Blog > BBQ Safety

21 July 2017


The Food Standards Agency estimates that up to 5.5 million people in the UK are affected by food poisoning each year. 

Food poisoning doubles over the summer, as people often take less care with food preparation outdoors. The warmer weather also enables bacteria, such as Campylobacter and Salmonella, to grow more readily on food

  • Prevent raw meat from touching or dripping onto other food.
  • Wash your hands thoroughly after handling raw meat.
  • Use separate utensils for raw and cooked meat.
  • Never put cooked food on a plate or surface that has been used for raw meat unless it has been washed thoroughly.
  • Do not put raw meat products next to cooked or partially cooked meat on the barbecue.
  • Ensure there isn’t any pink meat left in poultry, pork, burgers, sausages and kebabs, and that any juices run clear.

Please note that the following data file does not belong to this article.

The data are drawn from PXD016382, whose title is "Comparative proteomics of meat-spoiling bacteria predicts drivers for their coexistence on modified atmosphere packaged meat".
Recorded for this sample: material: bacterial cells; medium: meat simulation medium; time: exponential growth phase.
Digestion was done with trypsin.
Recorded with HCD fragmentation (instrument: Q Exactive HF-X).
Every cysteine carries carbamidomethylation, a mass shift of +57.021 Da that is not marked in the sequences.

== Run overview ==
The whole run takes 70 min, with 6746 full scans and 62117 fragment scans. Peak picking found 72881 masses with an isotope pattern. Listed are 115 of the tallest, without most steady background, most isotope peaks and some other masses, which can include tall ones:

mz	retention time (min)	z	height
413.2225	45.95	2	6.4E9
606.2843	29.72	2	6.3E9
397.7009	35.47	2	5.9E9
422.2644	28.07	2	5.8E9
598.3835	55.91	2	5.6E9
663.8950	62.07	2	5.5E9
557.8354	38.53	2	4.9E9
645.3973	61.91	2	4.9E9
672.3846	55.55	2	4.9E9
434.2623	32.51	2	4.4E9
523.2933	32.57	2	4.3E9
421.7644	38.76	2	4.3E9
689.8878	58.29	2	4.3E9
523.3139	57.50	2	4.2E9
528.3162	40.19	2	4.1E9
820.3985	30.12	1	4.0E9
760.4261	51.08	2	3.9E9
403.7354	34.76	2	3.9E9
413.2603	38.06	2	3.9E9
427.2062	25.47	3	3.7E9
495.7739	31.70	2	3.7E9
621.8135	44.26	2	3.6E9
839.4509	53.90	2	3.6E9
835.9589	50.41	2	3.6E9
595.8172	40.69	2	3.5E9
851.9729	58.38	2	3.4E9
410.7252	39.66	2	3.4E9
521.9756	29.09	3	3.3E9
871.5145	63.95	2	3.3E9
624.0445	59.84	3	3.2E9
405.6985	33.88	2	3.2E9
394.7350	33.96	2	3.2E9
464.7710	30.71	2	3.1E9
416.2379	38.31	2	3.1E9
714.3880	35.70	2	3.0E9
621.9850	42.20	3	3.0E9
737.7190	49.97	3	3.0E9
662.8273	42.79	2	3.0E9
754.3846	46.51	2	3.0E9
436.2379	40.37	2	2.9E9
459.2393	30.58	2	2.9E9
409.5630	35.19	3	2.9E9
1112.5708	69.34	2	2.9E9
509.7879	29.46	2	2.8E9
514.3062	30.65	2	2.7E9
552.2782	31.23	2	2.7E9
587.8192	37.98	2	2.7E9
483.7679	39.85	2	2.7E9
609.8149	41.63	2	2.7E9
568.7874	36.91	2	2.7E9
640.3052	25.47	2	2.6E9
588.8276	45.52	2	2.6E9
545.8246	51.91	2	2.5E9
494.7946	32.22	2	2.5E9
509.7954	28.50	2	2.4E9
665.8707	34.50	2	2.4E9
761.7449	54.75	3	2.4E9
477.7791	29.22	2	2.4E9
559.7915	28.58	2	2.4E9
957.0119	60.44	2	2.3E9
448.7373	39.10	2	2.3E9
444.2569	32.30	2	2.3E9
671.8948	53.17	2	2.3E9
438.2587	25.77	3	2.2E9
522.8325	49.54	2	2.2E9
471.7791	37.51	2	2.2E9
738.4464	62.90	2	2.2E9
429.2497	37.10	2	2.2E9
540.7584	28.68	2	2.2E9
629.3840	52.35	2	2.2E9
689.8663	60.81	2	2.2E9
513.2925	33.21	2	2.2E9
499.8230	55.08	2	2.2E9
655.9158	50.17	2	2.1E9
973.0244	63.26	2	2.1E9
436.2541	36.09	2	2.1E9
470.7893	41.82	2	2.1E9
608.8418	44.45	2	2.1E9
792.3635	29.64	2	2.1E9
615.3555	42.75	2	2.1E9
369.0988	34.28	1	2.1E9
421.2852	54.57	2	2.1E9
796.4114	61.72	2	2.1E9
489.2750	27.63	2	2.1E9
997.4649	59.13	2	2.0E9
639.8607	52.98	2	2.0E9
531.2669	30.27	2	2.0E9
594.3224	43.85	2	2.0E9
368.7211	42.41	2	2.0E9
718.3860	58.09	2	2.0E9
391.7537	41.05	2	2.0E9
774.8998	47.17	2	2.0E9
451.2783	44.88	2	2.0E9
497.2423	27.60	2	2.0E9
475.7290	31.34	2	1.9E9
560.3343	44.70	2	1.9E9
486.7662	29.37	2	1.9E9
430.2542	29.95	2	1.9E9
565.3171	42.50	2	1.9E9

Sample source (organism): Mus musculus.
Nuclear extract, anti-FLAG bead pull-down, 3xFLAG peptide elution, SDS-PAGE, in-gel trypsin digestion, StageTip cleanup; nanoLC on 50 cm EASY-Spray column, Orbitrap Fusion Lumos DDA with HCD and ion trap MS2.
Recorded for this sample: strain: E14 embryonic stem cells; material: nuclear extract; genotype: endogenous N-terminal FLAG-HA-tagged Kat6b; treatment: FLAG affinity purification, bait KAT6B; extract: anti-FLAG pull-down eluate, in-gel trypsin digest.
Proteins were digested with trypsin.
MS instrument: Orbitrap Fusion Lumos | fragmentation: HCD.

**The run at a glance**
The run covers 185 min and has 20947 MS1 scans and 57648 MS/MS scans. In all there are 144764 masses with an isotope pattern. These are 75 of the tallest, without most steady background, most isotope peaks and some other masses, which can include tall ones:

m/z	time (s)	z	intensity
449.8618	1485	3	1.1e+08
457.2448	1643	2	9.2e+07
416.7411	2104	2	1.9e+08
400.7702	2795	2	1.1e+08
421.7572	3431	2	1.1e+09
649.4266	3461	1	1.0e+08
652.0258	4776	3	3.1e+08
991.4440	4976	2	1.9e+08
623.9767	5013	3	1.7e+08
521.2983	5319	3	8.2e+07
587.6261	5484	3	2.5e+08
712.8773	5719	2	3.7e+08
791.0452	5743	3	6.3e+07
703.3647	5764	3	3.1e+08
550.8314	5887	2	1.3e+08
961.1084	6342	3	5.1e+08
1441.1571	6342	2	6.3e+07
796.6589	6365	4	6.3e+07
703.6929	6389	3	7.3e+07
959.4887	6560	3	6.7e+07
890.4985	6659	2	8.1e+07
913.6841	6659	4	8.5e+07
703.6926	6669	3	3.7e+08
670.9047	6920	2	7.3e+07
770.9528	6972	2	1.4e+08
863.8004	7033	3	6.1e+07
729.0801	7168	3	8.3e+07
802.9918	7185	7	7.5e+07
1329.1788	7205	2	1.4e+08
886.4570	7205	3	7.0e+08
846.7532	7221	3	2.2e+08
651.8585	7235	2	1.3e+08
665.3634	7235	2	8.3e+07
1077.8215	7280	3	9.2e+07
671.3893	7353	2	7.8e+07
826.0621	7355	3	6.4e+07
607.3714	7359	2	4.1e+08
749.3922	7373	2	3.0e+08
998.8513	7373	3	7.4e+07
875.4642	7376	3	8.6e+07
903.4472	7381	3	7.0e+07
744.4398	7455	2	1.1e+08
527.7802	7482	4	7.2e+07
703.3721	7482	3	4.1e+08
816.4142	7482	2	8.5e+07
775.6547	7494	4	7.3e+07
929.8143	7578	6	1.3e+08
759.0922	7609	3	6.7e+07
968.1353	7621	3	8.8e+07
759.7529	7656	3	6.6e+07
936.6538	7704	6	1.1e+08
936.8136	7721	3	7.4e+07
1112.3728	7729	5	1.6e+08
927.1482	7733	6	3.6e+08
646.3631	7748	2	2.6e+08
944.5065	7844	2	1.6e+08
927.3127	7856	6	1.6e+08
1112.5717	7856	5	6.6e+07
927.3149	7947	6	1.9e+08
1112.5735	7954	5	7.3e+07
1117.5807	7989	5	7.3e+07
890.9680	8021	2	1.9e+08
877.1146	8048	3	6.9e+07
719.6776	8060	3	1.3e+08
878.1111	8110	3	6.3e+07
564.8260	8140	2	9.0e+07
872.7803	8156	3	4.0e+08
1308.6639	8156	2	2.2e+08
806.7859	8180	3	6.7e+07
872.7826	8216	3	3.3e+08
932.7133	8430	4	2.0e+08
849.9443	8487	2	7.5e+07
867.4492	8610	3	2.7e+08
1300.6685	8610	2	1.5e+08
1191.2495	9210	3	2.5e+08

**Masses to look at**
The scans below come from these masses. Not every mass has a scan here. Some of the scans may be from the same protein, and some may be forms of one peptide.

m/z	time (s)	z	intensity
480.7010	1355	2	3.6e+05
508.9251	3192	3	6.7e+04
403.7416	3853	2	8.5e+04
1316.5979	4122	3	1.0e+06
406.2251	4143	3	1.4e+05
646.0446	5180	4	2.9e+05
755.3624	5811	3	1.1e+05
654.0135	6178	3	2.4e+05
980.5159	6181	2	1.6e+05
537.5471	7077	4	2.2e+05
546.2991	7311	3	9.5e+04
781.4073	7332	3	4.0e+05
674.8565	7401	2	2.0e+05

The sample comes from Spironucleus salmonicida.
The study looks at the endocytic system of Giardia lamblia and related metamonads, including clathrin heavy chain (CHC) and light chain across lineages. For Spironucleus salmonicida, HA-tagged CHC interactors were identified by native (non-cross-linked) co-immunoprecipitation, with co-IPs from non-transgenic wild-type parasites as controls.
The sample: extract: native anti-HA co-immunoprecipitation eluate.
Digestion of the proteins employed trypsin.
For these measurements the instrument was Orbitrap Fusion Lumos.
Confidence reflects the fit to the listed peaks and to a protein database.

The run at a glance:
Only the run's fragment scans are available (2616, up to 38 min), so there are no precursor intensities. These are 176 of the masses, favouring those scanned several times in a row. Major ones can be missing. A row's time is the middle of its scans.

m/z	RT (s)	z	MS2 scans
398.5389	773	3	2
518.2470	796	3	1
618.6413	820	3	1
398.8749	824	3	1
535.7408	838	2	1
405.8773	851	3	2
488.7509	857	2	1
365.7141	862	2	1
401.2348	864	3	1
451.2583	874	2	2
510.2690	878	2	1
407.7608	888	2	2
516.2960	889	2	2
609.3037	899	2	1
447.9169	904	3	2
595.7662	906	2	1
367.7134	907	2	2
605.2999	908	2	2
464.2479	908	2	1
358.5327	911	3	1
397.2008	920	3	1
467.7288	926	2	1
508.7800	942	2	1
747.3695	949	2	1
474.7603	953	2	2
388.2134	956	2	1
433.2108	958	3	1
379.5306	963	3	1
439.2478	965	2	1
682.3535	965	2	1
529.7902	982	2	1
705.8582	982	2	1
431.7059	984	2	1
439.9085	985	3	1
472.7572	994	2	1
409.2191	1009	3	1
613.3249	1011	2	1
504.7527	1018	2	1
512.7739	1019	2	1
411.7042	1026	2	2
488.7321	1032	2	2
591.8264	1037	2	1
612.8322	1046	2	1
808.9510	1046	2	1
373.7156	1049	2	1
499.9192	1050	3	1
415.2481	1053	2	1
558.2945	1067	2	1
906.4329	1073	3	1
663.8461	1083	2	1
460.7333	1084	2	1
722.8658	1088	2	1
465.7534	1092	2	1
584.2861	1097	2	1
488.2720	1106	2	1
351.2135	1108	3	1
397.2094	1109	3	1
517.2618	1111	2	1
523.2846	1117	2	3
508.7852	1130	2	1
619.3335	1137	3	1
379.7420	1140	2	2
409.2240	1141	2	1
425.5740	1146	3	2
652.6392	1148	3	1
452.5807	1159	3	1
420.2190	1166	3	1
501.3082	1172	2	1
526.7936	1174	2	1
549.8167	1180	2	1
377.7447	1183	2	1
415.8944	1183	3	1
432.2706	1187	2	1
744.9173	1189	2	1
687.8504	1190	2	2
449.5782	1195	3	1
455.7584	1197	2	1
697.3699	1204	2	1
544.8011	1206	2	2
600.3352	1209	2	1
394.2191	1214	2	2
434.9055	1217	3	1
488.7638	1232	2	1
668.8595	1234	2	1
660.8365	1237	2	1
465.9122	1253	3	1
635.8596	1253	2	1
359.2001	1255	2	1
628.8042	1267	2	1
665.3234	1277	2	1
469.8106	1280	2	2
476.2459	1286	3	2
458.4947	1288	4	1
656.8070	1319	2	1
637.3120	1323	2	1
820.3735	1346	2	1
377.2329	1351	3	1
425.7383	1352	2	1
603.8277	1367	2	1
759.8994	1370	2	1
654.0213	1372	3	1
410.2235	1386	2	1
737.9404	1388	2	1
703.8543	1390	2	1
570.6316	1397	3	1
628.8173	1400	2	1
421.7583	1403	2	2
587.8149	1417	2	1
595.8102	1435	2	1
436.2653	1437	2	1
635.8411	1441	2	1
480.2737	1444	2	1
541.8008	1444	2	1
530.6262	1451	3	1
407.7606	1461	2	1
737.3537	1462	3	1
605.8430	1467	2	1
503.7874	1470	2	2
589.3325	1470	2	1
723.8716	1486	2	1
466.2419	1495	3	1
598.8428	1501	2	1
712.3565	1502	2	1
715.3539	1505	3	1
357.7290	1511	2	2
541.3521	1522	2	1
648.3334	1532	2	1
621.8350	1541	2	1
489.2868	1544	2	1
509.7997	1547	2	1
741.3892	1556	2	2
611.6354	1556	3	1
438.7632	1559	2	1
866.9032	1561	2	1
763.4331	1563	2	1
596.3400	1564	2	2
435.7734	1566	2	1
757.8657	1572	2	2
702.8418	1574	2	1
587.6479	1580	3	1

• Do not add sauce or marinade to cooked food if it has already been used with raw meat.
  • Cover and refrigerate leftovers within one hour otherwise throw them away.

Keep food cool

There are some foods which you need to keep cool to prevent food poisoning or any germs from increasing such as:

  • Salads
  • Dips
  • Milk, cream, yoghurt
  • Desserts and cream cakes
  • Sandwiches
  • Ham and other cooked meats
  • Cooked rice, including rice salads
  • Food should not be left out of the fridge for more than 2 hours and should not be left in the sun

Fire and carbon monoxide

To ensure safety when cooking with a barbecue: 

  • Place it on a level surface
  • Keep away from plants and trees
  • The depth of you coal should be no more than 5cm (2in) as advised by the Fire Service.
  • Cover the bottom of your barbecue with coal evenly
  • Ensure you use only recognised fire lighters or starter fuel and cold coals on charcoal barbecues

See more on the Fire Service's barbecue safety tips


The information in these pages is intended as general advice only. If you or your family members require medical advice or have any medical concerns, please contact your GP. 

Source: NHS.UK   FOOD.GOV